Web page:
any thoughts?

Paul Bammel said...

I've been thinking a bit about what my plan of attack is going to be for the years ahead, and I thought, "Why reinvent the wheel?" There are already so many great resources that have stood the test of time and provide a plethora of material to help out along the way. Use the lectionary, the Westminster Catechisms, or the Heidelberg Catechism among others. In each case, they provide a number of Scripture verses or passages that will hit on almost every topic you could come up with on your own. Plus, tell a parent or grandparent that you are teaching their kids/grandkids from one of these resources and you're sure to have some major supporters cheering you on.

Now, I get that the words lectionary and catechism might sound old and boring to many of your kids, so don't feel that you have to mention those words. Look through the resources and come up with some clever series titles on your own that will really peak the interest of your kids. These resources will help you stick with the traditional church themes throughout the year and help you get your kids into a great deal of Scripture. Also, see if you can find a way to incorporate games and activities to fit the theme that is presented from the Scripture verses or passages that you are using that week.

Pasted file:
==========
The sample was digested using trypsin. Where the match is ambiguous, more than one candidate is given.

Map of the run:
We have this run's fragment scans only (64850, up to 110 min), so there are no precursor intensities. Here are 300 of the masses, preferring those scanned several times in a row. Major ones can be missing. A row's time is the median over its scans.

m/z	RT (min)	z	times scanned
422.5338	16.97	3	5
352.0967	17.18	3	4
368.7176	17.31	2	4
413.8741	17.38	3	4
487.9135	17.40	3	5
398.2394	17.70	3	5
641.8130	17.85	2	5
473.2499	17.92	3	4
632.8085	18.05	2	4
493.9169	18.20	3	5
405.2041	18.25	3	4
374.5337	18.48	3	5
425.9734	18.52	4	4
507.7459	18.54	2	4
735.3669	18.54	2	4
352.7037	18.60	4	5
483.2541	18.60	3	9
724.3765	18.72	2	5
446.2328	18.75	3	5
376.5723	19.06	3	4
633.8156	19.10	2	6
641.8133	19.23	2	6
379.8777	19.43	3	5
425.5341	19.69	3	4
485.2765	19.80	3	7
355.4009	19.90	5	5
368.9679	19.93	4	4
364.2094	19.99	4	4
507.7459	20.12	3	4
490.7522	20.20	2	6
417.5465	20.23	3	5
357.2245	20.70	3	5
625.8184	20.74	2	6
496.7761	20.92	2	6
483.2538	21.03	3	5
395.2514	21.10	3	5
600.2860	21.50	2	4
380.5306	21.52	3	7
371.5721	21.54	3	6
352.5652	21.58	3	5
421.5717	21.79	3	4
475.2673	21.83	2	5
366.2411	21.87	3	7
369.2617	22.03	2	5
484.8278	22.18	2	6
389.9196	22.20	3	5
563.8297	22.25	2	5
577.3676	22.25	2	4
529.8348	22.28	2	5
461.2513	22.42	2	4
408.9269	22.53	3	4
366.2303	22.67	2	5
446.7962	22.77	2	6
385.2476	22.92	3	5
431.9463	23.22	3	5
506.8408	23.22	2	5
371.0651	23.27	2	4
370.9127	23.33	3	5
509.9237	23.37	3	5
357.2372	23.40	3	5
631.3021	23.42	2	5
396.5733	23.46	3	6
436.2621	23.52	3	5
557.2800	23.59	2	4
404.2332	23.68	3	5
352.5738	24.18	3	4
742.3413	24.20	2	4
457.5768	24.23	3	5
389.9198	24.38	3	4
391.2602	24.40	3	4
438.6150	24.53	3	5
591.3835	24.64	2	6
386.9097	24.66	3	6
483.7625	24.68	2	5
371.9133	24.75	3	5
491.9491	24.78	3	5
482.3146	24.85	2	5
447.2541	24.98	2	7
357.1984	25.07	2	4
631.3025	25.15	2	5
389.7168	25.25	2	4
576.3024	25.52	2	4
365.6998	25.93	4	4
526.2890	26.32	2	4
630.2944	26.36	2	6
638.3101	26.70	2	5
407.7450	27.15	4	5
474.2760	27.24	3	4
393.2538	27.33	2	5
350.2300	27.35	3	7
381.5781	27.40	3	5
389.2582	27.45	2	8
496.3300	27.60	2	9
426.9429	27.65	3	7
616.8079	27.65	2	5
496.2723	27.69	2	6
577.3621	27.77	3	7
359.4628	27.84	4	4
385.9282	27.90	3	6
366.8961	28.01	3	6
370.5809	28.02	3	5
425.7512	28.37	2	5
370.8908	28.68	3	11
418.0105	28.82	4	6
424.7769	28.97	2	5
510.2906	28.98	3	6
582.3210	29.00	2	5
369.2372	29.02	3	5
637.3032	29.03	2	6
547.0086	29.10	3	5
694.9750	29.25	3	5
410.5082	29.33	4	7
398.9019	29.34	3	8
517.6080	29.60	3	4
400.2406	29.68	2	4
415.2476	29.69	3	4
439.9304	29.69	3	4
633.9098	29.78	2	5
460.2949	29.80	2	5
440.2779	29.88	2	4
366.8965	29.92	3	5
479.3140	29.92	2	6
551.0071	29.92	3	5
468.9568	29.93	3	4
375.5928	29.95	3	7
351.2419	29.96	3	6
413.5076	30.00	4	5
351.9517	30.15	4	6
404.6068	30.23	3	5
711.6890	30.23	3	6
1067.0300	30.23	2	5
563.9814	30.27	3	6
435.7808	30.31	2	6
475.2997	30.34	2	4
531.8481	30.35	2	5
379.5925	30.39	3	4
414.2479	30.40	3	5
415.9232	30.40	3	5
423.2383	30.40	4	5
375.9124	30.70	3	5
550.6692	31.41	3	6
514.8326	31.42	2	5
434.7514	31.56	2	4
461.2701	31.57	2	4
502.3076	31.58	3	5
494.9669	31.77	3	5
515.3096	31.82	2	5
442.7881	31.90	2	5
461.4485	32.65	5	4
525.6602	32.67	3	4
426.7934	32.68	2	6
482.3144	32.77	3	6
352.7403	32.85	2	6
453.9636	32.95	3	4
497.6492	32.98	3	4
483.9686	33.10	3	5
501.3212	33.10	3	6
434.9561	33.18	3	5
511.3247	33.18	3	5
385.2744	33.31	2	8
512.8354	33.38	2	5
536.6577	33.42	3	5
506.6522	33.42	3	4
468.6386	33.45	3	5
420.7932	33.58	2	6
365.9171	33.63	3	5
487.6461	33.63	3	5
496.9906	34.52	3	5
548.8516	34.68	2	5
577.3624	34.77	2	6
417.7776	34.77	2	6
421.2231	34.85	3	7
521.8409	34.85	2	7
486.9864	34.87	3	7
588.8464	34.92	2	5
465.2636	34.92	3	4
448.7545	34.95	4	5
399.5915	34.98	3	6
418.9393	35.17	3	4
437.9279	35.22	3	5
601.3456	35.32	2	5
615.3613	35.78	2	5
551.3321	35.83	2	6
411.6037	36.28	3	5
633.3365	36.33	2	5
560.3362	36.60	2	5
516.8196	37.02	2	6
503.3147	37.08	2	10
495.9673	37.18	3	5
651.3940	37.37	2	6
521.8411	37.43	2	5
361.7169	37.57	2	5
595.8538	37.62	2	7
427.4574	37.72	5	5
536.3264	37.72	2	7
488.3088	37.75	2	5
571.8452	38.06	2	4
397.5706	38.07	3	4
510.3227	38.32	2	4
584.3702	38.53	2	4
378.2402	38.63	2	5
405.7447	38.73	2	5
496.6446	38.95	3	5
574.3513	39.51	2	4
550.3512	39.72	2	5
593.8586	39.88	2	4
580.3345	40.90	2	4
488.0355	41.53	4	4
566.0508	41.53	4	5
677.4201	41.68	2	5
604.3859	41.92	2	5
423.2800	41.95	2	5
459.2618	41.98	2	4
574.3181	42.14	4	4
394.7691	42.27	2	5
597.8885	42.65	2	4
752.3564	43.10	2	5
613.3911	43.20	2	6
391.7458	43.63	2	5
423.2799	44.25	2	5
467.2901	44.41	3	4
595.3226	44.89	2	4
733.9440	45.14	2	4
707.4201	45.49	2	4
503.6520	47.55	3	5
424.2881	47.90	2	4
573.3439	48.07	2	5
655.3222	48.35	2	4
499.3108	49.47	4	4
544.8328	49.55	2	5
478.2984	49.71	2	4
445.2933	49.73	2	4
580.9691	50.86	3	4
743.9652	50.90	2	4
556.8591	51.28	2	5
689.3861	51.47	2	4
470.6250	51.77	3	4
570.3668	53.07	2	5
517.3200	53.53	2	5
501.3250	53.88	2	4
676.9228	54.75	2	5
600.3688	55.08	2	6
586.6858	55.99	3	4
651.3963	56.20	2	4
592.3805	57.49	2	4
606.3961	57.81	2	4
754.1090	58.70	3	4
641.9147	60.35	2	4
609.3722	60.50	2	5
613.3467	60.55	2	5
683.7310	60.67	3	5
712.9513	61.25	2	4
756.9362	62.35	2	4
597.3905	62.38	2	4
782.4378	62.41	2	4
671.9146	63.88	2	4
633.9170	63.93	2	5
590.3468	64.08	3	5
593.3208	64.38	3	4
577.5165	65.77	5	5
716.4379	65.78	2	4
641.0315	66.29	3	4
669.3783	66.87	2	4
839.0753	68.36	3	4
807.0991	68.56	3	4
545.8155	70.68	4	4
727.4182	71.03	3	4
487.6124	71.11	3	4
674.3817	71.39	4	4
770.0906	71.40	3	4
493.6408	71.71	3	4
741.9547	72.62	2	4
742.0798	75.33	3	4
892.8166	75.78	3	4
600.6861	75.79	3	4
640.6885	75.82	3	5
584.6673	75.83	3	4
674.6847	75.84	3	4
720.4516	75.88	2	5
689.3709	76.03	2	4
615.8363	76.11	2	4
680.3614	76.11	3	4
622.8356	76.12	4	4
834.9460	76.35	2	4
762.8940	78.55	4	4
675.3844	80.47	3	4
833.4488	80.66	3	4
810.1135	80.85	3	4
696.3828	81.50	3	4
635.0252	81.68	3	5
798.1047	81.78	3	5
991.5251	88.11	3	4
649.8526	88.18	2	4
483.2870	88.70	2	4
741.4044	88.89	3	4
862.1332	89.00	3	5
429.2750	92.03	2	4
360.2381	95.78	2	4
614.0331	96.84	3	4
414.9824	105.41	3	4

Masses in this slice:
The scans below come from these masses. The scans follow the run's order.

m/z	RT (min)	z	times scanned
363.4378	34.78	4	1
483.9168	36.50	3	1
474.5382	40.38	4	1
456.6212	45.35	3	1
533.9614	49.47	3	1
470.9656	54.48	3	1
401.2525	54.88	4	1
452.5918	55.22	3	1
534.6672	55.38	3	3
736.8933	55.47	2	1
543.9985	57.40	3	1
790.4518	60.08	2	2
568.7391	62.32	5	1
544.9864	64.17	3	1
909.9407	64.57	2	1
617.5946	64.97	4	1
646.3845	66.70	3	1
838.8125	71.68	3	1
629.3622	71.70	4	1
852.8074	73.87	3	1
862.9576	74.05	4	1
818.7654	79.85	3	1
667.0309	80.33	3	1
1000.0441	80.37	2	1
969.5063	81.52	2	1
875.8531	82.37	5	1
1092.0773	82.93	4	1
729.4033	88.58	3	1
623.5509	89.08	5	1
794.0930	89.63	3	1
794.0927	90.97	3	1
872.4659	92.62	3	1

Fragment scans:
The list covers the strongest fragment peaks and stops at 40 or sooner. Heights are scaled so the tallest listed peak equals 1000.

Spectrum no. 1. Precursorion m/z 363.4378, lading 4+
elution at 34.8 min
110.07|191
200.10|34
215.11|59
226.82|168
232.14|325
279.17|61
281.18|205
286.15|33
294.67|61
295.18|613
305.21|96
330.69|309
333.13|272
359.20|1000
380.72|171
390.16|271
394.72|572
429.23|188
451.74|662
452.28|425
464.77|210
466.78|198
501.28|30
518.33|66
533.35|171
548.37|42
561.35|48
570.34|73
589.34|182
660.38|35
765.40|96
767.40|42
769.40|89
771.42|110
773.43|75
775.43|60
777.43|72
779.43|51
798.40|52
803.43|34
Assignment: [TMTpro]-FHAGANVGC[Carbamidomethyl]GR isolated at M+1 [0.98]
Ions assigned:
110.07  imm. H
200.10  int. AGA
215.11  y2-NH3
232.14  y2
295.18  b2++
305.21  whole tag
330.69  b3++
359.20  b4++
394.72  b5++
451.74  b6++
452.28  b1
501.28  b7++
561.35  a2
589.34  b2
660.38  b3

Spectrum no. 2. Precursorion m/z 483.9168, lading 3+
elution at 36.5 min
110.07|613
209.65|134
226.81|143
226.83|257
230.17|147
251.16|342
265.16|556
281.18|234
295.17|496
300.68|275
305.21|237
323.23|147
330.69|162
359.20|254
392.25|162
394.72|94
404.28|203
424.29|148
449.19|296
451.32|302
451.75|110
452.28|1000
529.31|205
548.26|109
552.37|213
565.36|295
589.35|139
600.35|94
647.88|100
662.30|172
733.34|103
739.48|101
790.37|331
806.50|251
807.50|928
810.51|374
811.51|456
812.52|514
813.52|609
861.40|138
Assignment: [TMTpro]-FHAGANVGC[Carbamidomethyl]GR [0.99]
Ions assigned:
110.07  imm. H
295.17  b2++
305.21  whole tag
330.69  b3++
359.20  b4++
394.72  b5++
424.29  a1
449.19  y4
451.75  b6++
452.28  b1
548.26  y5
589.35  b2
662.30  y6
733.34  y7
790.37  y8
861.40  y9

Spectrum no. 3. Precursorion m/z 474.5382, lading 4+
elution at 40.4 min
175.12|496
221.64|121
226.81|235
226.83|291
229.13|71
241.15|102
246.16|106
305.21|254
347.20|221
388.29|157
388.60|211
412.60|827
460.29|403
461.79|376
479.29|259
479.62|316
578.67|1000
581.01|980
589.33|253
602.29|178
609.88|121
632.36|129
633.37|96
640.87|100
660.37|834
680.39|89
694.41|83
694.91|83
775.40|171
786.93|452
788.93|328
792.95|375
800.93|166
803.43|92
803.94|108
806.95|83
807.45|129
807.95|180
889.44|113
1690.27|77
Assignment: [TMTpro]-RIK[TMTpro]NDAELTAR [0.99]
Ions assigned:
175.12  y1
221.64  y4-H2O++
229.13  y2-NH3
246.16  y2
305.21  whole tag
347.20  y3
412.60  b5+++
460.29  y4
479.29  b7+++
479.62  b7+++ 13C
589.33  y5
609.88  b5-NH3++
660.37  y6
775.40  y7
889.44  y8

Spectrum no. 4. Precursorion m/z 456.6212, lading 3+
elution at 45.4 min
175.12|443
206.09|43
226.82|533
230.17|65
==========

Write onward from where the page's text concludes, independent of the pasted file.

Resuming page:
In any case, Kurt, thanks for asking the question, "What's Your Plan?" I often think through things by talking or writing things out. Thanks again and blessings to all!